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Home Brew Beer Recipes - Partial/Extract
Beer Brew 1 - Hubert's Belgium Trippel
  Beer Brew 2 - Straw Dog Kolsch

  Beer Brew 3 - Blow My Windmill Pilsner
  Beer Brew 4 - What to Wheat for Dinner
  Beer Brew 5 - Let the Oktoberfestivities Begin
  Beer Brew 6 - Belgian Battleground Ale
  Beer Brew 7 - Pablo's Kolsch
  Beer Brew 8 - Belgian Golden Ale
  Beer Brew 9 - Ichabod's Cranium Pumpkin Beer
  Beer Brew 10 - Appalachian Pale Ale (OAPA)
  Beer Brew 11 - Appalachian Pale Ale 2 (OAPA)
  Beer Brew 12 - It's Good to be American Pale Ale
  Beer Brew 13 - Another Munich Beer Tent Brau
  Beer Brew 14 - Up Under Australian Lager
  Beer Brew 15 - Monks Gone A-Rye Ale
  Beer Brew 16 - Trouble With Belgian Dubbel
  Beer Brew 17 - Hubert's Belgium Tripel 2

About Rye Ale Home Brew Beer

When you think of rye, you generally think of whiskey or bread.  But, the grain that thrives in poor soil and cool temperatures is becoming a popular one for brewing beer.  Rye beer is one that has been brewed in part with whole grain, malted or un-malted grain, or flakes.  It can be heavily hopped or not.  A generously hopped rye beer brewed by home brewers in the United States is sometimes called "Rye-P-A", a spinoff from IPA (India Pale Ale).  The Germans have their Roggenbier, containing 60 percent rye malt.  It is brewed using a hefeweizen yeast and results in a spicy, yet dry beer.  The Fins produce sahti, by adding juniper berries and wild yeast to the brew.  And, Russia has its kvass, which is brewed from stale rye bread!

Rye beers are generally complex, dry with a light body and distinctive earthy and spicy flavor.  They are pretty much a new concept in the world of home brewing and craft brewing in America today.  New to rye beers, we tried our first, a Sierra Nevada Ruthless Rye.  It was recommended by a friend.  We found it too "rye" or overpowering for our taste.  A week or two later, we tried a more milder tasting rye brewed by Alex, our friend over at Asheville Brewer's Supply.  Loved it!  In fact, that was the inspiration for the rye beer recipe on this page.

Hops Used

Bittering - Centennial Pellet Hops 3 Ounces.

Auroma - Amarillo Leaf Hops 1 Ounce.

Food for this Home Brew

According to Beer Advocate, any German cuisine and certain cheeses go well with rye beer.  Try it with Monterey and Pepper Jack cheese.  Or, enjoy it with a salad or pork.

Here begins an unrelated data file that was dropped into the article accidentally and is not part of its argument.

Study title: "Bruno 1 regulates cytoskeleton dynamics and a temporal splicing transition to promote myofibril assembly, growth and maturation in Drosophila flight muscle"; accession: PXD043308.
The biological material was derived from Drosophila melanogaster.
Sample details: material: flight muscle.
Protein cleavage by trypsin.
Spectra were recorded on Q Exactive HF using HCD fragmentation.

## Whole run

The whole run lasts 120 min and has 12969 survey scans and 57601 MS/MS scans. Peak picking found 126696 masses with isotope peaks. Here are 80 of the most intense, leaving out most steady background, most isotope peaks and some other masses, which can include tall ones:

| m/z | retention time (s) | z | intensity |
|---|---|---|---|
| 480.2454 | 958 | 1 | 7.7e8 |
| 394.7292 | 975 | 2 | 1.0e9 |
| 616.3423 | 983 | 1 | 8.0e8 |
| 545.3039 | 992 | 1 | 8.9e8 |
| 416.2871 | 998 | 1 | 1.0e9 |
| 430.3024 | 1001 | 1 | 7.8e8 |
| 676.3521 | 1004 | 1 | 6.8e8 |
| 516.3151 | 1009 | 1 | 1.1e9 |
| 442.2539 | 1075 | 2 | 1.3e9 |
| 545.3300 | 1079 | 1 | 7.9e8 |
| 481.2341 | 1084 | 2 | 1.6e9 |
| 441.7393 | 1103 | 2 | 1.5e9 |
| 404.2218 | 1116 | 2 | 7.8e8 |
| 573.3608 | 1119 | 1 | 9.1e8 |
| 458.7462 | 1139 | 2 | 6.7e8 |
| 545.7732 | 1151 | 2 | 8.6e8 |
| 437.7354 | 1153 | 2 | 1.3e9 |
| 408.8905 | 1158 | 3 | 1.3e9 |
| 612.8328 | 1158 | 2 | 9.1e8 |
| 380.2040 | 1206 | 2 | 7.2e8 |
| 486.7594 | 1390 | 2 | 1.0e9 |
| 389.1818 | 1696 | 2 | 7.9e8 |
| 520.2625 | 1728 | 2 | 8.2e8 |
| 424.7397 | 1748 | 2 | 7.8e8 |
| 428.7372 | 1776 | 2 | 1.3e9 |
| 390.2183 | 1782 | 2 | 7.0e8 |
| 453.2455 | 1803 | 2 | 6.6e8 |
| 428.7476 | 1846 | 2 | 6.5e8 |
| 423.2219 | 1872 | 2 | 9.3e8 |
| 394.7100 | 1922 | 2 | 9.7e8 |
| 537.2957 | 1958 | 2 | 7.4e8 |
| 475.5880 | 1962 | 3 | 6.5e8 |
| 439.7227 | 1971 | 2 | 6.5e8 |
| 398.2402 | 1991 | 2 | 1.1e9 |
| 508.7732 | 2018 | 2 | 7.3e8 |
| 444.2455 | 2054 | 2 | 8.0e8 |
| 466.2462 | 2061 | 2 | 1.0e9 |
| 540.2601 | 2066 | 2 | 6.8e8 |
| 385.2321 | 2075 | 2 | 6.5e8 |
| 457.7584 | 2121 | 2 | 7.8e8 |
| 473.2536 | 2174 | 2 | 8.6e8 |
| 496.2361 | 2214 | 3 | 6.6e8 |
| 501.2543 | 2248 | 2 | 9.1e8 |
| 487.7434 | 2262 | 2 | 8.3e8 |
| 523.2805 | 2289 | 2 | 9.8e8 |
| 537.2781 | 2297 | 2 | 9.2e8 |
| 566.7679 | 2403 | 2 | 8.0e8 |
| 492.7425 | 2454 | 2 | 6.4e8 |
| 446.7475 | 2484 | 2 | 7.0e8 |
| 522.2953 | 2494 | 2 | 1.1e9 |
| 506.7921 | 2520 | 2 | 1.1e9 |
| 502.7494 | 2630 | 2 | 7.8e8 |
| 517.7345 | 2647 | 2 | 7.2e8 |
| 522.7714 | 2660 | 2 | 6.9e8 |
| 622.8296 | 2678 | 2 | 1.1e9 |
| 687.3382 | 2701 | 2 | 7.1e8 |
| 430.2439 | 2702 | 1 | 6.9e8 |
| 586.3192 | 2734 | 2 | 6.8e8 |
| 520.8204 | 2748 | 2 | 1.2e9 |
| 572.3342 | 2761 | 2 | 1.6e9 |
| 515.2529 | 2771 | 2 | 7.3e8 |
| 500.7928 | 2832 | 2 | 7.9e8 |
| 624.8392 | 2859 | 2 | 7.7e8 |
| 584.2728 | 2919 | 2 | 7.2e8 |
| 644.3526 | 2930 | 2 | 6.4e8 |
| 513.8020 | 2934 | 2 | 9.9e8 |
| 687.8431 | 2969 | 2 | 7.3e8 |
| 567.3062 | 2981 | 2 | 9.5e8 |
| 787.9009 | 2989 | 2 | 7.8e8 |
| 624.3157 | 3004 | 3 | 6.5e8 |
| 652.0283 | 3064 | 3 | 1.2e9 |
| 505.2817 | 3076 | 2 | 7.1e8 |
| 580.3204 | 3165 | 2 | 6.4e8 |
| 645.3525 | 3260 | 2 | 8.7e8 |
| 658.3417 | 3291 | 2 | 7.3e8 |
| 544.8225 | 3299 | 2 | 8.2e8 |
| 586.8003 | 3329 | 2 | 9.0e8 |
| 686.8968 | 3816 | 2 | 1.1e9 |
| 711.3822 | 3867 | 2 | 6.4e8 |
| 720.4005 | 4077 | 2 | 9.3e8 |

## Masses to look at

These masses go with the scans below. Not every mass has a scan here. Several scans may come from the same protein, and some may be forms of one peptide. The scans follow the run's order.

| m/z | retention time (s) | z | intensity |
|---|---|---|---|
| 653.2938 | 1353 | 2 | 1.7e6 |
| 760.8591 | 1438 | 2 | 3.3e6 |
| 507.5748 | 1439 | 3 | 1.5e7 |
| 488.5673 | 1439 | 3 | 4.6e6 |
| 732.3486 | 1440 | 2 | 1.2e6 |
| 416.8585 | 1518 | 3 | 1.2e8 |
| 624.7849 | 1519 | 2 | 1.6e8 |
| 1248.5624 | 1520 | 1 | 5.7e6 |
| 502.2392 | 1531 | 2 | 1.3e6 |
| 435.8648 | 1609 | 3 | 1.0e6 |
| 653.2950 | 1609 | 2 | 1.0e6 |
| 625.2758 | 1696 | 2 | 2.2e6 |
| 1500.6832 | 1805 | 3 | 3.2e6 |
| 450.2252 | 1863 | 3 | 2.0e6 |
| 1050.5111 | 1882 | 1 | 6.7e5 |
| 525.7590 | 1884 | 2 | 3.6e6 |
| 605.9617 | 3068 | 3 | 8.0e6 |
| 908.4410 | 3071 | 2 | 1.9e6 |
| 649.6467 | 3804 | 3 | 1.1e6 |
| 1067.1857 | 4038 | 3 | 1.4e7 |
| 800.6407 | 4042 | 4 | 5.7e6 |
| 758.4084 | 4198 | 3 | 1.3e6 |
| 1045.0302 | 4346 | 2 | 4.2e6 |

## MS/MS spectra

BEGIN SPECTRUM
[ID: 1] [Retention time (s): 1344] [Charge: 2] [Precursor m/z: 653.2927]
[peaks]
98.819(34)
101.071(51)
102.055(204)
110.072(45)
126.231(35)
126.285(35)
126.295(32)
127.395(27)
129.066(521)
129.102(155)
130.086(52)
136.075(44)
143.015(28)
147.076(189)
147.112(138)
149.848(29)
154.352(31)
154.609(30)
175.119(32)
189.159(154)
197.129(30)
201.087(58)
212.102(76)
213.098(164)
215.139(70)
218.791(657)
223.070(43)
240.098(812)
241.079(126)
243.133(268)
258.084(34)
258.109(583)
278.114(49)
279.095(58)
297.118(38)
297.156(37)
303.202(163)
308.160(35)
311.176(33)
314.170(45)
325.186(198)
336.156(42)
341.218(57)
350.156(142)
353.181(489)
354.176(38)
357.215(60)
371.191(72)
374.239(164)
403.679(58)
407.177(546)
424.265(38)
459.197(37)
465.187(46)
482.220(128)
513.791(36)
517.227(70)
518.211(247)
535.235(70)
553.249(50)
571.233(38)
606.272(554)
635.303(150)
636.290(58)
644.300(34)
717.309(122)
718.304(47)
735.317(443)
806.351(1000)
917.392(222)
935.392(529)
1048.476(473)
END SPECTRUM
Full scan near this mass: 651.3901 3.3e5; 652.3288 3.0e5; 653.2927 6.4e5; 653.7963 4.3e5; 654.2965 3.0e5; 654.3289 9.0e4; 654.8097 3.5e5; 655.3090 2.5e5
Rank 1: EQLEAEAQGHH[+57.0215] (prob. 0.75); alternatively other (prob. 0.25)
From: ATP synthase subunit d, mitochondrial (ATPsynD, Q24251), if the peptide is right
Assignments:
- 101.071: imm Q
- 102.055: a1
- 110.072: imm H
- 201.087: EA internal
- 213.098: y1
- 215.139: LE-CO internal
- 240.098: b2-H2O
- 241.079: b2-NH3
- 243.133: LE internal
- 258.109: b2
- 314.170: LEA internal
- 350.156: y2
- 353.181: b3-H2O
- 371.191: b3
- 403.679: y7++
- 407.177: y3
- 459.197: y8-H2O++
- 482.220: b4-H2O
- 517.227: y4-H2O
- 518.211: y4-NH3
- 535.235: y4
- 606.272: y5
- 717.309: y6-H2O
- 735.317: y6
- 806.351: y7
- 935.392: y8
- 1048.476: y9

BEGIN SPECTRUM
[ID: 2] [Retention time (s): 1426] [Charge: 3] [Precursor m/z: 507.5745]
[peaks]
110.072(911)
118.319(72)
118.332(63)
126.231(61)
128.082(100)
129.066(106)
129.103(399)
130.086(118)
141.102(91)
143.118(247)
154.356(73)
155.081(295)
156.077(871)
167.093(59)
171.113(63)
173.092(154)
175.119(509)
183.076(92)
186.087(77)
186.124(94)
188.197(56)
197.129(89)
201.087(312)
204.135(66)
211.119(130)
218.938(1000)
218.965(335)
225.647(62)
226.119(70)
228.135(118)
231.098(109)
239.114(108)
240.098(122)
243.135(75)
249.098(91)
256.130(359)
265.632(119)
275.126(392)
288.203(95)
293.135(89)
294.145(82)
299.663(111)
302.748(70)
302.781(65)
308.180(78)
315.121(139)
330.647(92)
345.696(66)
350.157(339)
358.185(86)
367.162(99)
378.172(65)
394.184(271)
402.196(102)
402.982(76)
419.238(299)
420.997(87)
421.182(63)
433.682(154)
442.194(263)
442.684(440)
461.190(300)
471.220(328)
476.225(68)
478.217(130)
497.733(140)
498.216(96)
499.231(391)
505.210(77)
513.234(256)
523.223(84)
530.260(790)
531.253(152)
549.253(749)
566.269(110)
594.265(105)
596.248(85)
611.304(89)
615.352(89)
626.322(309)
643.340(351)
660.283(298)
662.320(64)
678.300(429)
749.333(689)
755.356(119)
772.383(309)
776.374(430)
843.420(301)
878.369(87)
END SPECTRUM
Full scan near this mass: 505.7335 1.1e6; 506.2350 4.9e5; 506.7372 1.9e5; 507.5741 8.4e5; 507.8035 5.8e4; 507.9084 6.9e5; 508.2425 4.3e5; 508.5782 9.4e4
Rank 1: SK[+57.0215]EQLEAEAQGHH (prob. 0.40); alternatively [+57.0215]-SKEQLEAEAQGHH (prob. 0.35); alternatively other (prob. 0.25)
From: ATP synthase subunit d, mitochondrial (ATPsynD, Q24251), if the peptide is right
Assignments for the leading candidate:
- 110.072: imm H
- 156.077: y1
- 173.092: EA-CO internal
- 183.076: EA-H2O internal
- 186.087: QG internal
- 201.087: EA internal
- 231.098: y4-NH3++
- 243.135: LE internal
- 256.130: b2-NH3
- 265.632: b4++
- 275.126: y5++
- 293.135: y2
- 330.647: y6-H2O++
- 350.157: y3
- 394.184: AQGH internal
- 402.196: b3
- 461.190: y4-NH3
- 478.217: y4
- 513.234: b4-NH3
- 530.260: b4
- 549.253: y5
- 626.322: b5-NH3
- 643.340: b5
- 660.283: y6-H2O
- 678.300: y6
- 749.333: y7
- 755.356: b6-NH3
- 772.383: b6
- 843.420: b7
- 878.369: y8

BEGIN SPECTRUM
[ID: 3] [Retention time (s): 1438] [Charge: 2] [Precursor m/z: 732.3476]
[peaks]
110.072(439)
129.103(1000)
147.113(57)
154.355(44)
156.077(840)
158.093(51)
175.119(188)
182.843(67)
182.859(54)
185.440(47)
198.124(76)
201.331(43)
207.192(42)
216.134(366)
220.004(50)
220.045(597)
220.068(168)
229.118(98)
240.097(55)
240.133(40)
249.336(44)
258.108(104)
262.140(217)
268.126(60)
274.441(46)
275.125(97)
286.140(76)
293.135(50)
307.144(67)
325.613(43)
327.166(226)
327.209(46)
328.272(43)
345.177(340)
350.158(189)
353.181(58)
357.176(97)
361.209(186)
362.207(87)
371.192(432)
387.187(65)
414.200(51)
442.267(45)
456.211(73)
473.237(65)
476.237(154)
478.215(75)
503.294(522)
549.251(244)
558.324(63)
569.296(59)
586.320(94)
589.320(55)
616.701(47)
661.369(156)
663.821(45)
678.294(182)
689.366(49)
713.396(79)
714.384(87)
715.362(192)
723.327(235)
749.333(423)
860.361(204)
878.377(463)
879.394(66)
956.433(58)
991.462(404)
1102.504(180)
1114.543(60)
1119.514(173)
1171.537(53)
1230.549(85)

Technical Stuff


Styles of Beer
Many have said the taste of beer must be "acquired".  That may be true.  Although factors such as the brewing process and various spices, fruits, etc. play a role, the taste of beer chiefly comes from the malt and water used, esters (or lack of) from the yeast, and the hops.  And, it's the hops that people are inherently tasting when we say beer is an acquired taste... more

Choosing the Right Beer Glass

Home Brew Websites

Find a Beer Brewery

Home Brew How To: Brewing Beer

Discover the wonderful world of home brew.  If you've ever wanted to brew at home, but didn't know how to get started, this website serves to provide information on how to make home brew beer and the home brew process.  Get recipes for home brew beer, and step-by-step instructions on how to home brew beer.  No detail has been left out. 

Every new home brewer is going to need a basic set of brew equipment.  Read about all the home brew supplies available and typically used within the hobby.  Get information about home brew kits - one of the first purchases you'll make.  Find your local home brew stores and shops

You'll find that most beginners use bottles for their home brewed beer.  But, as you advance your knowledge and experience in brewing beer at home, you'll likely want to move away from bottling to kegging your beer.  Learn about the various home brew kegs and kegging systems.

Get answers about the home brew system, the best home brew kits, all the different pieces of home brew gear, and even where to obtain beer labels for your bottles!

Our Favorite Brew Supply Store
If you live in Western North Carolina, we highly recommend you visit the guys over at Asheville Brewers Supply!


Our Favorite Commercial Beers
Chimay Trappistes
Any of the Belgian Monk beers brewed within the walls of the Trappist Monastery and controlled by the International Trappist Association.  World renowned beers that are considered by us among the finest brews.

RJ Rockers
Great beer, brewed in a fashion familiar to any of us who have served with the Army/Air Force in Germany during the Cold War.  Love the new Pint Glass they sent me recently.  Ummmmmm!

BrandBrand Bier - The Brand Beer from The Netherlands.
While stationed in The Netherlands, this was the more popular beer, after Heineken.  In our opinion, it is a far better brew than the big "H" beer!  Unfortunately, Brand beer is not available in the United States.


All Grain Beer Recipe

All Grain IPA

All Grain IPA Recipe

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All Grain Pale Ale Recipe

All Grain Pilsner Recipe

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American Amber Ales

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American Pale Ale Recipe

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Belgian Tripel Recipe

Biere De Garde Recipe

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Bock Recipe

Bohemian Pilsner Recipe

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Dark Lager Beer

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German Pilsner Recipe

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IPA Recipe Home Brew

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Kolsch Recipe

Lager Beer Recipe

Lager Recipe

Lambic Recipe

Light Ale Recipe

Nut Brown Ale Recipe

Oat Meal Stout Recipe

Old Ale Recipe

Pale Ale Beer Recipe

Pale Ale Extract Recipe

Pale Ale Recipe

Pilsener Recipe

Pilsner Recipe

Pumpkin Ale All Grain Recipe

Pumpkin Ale Recipe

Pumpkin Beer Recipe

Pumpkin Beer Recipes

Red Ale Recipe All Grain

Rye Ale Recipe

Rye Beer Recipe

Rye IPA Recipe

Saison Recipe

Scotch Ale Recipe

Scottish Ale Recipe

Sierra Nevada Pale Ale Recipe

Spiced Ale Recipe

Stout Beer Recipe

Strong Ale Recipe

Summer Ale Recipe

Sweet Stout Recipe

Vienna Lager Recipe

Weizen Bock Recipe

Weizen Recipe

Wheat Ale Recipe

Wheat Beer Recipe

Wheat Beer Recipes

Winter Ale Recipe

Winter Lager Recipe

Witbier Recipe



Beer Brew 15 - Monks Gone A-Rye Ale

July 25, 2014 by Rick Morris:

Recipe for this Rye Beer Home BrewIngredients, including dry malt extract, grains, and hops... for our Monks Gone A-Rye Ale Home Brew.